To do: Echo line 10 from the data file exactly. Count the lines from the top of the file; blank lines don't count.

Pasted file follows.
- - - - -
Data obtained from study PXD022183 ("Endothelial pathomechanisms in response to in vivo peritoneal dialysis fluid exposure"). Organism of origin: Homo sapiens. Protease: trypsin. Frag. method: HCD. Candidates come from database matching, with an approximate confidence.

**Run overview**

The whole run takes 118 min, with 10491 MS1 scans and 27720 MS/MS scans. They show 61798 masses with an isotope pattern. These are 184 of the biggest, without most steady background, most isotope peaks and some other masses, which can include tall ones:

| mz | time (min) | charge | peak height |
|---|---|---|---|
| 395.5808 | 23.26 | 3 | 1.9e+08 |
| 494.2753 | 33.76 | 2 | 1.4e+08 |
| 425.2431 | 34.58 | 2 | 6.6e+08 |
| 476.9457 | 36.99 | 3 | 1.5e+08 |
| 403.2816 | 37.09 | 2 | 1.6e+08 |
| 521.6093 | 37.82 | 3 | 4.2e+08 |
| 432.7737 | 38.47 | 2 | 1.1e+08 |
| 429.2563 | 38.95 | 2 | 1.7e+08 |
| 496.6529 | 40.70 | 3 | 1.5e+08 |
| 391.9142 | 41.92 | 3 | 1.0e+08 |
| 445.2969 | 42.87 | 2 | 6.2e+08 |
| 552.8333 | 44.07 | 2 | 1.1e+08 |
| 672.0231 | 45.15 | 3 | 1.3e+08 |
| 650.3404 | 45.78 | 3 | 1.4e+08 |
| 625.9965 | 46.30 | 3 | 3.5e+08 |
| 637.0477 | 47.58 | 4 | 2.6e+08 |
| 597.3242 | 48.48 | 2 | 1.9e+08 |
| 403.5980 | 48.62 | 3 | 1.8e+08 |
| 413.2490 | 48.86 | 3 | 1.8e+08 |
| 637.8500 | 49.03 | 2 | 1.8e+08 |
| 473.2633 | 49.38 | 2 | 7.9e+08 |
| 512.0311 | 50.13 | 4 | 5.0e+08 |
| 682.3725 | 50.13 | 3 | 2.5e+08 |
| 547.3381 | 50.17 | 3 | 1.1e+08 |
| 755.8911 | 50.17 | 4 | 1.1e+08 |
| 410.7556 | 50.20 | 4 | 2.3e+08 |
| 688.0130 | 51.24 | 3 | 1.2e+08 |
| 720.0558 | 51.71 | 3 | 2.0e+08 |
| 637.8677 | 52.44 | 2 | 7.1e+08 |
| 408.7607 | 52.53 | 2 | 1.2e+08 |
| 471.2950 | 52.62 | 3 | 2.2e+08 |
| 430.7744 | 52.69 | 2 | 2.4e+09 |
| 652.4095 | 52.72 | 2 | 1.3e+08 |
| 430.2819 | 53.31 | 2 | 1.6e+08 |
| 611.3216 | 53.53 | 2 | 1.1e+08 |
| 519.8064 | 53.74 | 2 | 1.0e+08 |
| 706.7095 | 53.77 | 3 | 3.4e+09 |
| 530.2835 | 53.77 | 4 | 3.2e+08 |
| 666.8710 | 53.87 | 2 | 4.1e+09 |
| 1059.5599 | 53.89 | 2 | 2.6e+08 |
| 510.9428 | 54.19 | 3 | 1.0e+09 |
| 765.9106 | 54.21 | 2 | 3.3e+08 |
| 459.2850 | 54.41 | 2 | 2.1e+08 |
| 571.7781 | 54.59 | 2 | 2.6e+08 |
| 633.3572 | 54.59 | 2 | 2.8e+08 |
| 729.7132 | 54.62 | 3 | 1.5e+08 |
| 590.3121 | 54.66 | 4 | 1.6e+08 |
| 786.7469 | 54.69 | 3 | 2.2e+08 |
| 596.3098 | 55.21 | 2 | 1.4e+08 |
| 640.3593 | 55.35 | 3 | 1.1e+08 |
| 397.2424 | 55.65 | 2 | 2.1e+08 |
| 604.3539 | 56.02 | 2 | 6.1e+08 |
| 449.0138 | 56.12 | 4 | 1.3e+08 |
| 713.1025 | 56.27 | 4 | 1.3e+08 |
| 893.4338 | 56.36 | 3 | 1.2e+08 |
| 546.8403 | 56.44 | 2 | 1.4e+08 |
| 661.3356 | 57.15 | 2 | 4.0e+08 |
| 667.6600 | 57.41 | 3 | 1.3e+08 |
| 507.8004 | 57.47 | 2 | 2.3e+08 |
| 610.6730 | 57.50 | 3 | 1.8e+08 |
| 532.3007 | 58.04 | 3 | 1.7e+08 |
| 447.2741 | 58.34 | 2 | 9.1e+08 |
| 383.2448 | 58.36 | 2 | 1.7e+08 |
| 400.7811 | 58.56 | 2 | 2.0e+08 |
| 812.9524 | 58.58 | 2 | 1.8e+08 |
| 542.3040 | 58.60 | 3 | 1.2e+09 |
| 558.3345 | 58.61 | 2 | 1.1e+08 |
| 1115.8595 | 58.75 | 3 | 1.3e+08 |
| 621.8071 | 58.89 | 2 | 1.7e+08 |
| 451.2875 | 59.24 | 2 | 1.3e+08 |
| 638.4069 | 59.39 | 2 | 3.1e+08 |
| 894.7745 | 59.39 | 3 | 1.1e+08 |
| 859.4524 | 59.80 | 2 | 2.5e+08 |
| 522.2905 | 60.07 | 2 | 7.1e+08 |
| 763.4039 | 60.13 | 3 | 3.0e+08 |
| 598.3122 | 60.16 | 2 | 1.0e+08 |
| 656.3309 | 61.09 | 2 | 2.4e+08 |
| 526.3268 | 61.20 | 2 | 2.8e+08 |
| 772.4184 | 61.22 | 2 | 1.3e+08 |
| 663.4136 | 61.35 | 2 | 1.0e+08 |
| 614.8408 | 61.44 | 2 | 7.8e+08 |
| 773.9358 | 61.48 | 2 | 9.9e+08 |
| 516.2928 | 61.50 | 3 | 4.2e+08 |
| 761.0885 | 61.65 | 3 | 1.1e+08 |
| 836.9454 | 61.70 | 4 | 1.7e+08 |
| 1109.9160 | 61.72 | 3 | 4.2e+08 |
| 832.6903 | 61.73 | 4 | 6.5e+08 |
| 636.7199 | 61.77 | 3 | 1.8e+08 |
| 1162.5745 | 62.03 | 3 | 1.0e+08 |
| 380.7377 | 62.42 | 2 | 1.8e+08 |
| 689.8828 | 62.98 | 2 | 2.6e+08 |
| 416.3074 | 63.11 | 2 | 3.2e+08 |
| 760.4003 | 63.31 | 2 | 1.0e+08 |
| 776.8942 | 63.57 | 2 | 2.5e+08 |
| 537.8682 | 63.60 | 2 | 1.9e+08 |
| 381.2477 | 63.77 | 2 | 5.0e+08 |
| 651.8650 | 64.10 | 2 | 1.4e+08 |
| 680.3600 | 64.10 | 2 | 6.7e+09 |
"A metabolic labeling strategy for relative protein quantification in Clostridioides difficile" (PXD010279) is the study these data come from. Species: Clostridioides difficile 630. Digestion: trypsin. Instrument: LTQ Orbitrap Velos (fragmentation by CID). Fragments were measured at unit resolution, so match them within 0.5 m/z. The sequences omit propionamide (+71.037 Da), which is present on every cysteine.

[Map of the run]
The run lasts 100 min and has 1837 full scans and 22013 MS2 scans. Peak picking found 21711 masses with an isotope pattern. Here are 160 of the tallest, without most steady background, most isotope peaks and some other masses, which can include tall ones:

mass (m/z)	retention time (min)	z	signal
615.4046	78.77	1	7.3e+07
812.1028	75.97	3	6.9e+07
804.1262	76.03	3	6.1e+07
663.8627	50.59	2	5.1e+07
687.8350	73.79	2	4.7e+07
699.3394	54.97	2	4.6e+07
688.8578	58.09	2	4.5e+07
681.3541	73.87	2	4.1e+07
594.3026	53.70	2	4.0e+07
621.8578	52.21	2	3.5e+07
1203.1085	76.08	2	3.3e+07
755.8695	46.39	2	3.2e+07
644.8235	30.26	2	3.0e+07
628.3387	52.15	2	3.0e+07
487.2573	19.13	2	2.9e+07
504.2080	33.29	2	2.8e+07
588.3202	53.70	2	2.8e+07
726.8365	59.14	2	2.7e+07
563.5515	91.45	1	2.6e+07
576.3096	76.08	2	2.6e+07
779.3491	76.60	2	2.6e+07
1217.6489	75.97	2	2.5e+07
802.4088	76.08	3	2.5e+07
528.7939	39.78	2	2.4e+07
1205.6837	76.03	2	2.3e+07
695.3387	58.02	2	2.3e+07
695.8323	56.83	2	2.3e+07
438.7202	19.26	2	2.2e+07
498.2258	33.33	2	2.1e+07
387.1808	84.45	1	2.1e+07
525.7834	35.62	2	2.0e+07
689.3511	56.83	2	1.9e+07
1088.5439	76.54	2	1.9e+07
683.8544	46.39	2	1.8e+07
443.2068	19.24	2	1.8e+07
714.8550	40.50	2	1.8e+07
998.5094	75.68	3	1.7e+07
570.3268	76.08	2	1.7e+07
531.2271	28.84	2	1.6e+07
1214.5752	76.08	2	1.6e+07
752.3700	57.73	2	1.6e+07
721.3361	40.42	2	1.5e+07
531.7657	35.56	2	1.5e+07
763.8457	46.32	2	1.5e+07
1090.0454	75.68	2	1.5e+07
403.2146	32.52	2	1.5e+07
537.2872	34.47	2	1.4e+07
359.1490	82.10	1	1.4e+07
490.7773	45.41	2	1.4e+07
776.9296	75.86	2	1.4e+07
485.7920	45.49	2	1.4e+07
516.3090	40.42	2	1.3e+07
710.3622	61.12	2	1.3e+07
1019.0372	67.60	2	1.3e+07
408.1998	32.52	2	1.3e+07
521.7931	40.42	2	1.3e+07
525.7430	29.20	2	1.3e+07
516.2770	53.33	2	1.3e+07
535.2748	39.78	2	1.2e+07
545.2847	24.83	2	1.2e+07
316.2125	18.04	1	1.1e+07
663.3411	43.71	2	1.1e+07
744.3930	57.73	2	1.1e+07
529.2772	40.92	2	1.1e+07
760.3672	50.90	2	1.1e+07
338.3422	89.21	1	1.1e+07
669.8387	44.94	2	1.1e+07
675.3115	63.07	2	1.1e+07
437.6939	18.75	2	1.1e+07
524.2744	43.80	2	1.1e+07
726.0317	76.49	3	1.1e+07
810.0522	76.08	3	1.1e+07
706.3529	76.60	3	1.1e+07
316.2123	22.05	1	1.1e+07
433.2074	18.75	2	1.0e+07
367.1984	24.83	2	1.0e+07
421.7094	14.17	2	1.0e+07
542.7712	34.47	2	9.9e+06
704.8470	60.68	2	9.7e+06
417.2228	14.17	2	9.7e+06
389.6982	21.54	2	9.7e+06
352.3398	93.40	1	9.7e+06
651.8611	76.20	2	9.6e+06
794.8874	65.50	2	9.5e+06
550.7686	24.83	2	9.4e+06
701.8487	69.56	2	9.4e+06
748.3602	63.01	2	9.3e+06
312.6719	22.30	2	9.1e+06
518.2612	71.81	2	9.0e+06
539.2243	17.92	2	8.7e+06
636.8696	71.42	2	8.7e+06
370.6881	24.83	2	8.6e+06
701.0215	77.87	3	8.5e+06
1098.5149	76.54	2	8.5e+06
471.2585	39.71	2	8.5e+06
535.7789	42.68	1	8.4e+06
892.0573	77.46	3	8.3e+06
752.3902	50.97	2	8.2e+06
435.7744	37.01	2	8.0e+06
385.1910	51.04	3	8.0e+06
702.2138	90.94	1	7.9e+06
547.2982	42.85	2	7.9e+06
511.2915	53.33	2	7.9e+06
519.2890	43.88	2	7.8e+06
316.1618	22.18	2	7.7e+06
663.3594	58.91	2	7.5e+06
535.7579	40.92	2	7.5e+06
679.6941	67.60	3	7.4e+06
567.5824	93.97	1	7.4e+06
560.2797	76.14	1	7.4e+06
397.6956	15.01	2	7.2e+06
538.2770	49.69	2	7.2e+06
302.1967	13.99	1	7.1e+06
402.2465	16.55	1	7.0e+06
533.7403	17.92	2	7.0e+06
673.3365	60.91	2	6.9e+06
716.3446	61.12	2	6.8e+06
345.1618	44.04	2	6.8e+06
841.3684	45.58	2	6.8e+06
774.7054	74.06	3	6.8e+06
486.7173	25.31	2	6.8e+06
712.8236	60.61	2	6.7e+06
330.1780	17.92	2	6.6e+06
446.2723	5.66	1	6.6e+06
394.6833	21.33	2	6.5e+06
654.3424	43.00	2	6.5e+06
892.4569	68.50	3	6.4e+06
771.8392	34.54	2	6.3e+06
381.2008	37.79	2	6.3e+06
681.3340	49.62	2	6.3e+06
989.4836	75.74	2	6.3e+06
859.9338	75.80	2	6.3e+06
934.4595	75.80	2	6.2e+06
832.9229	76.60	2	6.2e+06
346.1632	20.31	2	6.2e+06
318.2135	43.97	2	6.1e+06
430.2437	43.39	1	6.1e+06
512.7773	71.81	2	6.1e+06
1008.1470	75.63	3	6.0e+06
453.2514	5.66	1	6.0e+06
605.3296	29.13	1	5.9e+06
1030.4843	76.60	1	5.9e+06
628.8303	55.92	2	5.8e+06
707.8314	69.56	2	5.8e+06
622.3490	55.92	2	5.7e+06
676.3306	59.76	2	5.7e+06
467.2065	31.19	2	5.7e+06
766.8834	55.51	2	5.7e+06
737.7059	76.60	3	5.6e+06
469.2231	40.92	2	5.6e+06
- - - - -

| 403.2816 | 37.09 | 2 | 1.6e+08 |